In win for pharma, Trump TV drug price rule struck down
biopharmadive | July 09, 2019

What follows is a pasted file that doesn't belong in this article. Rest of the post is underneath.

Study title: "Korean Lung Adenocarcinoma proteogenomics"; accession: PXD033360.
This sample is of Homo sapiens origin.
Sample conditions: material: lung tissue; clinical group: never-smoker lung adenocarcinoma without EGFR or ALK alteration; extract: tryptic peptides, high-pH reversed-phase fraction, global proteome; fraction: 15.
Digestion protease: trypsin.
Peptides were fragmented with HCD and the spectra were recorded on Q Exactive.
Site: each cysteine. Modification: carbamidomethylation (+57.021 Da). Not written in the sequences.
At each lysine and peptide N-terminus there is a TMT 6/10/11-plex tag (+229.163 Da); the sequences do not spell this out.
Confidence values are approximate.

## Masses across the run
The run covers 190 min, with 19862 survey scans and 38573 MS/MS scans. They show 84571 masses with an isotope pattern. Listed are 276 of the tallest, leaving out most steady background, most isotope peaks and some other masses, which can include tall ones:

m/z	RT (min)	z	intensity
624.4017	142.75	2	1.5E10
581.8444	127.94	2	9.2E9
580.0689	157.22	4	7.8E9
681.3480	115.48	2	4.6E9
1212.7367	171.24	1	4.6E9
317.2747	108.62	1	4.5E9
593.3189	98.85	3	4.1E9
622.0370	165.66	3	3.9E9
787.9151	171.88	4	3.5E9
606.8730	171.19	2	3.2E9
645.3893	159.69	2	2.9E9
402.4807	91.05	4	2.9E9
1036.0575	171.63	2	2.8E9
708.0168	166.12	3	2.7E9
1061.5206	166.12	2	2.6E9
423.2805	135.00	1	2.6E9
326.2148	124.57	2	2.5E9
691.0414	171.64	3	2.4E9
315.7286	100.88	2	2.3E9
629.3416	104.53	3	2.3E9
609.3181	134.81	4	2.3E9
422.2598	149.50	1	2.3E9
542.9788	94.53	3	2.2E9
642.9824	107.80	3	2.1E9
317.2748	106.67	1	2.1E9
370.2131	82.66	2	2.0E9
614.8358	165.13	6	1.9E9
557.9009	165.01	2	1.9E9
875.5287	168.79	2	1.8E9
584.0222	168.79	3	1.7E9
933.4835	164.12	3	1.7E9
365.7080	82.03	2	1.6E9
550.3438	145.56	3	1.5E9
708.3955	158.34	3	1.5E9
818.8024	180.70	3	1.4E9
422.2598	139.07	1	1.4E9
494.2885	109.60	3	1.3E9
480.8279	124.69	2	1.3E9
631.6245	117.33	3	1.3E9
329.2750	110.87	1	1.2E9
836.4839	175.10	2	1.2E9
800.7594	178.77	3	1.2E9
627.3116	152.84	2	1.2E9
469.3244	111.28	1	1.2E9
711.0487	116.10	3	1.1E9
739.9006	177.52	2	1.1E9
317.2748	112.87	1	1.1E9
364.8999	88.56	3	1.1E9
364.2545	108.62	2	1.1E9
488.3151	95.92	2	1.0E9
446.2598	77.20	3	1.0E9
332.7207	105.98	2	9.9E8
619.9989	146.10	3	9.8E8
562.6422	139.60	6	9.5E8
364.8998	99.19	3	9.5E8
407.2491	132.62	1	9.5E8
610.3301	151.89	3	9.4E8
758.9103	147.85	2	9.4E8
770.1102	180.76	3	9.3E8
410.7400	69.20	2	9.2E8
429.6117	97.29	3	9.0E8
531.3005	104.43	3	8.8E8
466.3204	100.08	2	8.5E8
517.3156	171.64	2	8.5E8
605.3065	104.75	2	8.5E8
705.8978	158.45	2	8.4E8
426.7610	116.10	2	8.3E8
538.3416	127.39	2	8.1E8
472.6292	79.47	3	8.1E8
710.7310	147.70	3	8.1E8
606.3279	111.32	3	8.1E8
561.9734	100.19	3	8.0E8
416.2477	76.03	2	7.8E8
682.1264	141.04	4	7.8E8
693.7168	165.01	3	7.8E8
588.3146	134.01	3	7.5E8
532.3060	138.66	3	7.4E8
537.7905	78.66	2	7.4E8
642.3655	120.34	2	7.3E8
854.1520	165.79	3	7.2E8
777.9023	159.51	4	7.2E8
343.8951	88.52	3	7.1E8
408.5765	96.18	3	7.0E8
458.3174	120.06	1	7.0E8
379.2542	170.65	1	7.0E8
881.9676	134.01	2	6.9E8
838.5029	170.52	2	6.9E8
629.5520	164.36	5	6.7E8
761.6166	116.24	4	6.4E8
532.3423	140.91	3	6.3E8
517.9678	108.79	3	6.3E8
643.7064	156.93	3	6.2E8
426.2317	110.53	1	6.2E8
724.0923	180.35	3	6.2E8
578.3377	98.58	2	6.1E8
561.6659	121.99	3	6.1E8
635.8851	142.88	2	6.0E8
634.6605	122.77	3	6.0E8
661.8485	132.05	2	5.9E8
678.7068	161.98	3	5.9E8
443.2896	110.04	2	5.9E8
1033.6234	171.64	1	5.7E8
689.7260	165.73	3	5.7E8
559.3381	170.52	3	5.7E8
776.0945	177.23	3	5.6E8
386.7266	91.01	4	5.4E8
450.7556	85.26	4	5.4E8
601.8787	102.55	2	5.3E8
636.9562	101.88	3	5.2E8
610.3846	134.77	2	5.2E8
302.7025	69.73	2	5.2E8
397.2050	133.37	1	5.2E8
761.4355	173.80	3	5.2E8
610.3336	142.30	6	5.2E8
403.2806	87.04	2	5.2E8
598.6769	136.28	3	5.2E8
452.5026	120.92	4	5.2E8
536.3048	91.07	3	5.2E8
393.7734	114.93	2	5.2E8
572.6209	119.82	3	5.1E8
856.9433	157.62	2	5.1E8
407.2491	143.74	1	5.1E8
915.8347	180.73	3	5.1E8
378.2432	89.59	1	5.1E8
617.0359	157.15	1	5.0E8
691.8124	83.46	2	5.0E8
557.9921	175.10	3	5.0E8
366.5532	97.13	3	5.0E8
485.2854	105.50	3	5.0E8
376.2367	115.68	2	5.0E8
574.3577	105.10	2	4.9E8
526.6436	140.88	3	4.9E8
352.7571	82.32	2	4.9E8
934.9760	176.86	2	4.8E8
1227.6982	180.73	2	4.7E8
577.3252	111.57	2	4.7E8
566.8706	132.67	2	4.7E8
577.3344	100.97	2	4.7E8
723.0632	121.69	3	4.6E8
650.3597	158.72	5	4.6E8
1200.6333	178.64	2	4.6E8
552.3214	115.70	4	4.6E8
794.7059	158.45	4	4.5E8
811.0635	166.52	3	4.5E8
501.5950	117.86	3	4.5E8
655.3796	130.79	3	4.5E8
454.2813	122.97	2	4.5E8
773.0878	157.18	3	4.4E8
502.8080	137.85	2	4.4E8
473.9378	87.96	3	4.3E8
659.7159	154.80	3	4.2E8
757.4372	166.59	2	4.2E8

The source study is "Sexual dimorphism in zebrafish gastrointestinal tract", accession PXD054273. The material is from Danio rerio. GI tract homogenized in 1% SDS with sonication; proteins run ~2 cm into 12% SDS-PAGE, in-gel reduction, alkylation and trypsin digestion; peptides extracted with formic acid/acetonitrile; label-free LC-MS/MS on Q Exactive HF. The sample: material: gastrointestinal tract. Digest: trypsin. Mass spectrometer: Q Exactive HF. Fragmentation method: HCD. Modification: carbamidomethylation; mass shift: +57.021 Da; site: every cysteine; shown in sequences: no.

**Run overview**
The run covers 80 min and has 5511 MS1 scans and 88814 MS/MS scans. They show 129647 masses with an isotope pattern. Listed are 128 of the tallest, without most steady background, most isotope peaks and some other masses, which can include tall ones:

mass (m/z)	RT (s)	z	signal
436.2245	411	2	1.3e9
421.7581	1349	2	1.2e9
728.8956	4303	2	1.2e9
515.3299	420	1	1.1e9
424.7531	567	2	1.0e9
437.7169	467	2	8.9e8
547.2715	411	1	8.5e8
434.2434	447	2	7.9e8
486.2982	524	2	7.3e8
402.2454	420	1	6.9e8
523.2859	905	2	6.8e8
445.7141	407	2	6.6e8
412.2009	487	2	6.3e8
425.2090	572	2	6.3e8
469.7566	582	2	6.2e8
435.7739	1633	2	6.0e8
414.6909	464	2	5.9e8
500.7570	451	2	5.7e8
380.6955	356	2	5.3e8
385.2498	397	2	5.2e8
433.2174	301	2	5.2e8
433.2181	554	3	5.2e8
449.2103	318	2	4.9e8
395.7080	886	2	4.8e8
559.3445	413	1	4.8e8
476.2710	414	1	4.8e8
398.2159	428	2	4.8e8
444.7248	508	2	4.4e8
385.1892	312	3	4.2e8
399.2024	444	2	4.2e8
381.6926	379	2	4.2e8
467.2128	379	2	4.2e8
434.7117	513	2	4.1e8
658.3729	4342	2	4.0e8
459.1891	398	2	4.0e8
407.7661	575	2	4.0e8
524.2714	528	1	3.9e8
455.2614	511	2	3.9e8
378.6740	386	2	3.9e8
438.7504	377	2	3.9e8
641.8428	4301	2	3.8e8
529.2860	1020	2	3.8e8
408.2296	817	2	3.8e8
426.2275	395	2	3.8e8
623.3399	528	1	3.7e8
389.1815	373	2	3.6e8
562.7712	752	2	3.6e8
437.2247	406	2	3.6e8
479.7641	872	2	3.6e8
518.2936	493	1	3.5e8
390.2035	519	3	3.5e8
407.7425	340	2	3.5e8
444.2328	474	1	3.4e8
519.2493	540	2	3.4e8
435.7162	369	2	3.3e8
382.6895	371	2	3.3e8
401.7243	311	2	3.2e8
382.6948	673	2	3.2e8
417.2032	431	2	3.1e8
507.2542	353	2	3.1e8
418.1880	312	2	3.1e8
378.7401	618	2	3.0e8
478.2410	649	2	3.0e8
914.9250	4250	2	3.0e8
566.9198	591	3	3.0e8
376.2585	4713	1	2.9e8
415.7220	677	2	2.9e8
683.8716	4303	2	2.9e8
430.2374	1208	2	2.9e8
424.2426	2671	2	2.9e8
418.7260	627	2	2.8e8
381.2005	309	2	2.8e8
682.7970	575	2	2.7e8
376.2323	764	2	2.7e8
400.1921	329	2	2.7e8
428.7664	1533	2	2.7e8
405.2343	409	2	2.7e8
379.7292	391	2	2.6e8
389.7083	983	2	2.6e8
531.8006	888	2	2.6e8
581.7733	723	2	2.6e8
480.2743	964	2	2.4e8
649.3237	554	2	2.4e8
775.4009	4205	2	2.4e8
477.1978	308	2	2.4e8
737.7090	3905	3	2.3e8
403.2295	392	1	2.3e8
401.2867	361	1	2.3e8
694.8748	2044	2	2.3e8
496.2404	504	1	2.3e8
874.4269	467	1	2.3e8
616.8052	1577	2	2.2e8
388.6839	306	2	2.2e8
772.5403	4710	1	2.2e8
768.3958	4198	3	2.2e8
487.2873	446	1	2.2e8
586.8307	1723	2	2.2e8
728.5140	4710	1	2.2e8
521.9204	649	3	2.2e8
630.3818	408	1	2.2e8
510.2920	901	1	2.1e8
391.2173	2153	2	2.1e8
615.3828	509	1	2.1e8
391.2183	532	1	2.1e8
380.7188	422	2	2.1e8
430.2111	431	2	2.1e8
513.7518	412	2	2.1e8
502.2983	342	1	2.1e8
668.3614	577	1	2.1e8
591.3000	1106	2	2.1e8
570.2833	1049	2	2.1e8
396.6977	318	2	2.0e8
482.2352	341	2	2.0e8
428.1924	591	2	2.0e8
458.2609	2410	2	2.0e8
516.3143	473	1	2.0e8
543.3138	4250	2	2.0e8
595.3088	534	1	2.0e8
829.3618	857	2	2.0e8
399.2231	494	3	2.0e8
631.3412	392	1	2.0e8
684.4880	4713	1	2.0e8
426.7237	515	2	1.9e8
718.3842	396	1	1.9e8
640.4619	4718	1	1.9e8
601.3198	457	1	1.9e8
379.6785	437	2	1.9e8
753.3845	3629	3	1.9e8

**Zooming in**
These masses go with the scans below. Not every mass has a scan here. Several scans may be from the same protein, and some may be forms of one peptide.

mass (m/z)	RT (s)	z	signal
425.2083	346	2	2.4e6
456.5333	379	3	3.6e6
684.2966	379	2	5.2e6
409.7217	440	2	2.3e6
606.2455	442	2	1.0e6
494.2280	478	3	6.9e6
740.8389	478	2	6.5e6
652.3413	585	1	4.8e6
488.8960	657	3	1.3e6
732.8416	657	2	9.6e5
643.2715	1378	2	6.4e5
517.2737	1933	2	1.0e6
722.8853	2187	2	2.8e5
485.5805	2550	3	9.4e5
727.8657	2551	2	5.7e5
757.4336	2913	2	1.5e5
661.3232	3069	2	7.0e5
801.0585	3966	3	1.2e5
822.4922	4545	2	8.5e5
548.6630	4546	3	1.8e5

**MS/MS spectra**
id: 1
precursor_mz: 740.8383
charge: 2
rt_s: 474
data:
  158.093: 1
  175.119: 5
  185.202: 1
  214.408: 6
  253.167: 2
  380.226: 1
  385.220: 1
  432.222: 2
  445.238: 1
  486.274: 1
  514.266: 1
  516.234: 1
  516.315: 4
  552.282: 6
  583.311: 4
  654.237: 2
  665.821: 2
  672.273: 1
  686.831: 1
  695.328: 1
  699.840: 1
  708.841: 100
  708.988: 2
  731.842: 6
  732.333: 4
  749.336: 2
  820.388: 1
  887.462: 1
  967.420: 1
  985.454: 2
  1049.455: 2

The proposal seeks to shame biopharma companies into lowering their prices through public pressure. HHS published the rule in May, arguing that price disclosure would allow Medicare and Medicaid beneficiaries to make informed decisions about their own out-of-pocket costs. It was due to go into effect today. Merck & Co., Eli Lilly and Amgen, along with the National Association of Advertisers, sued HHS, claiming violations of First Amendment free speech rights, along with challenging HHS authority to regulate price transparency in advertising. But the court ruled that Congress had given HHS no explicit authority to force drugmakers to disclose the prices of drugs in direct-to-consumer advertisements. The Food, Drug and Cosmetic Act, HHS and the Food and Drug Administration can regulate the content of drug advertising to ensure that biopharma companies do not make false claims about their safety or efficacy. Pricing, however, is a matter for finance and public insurance programs, which are regulated under the Social Security Act via the Centers for Medicare and Medicaid Services, meaning the government overstepped its authority, District Judge Amit Mehta ruled.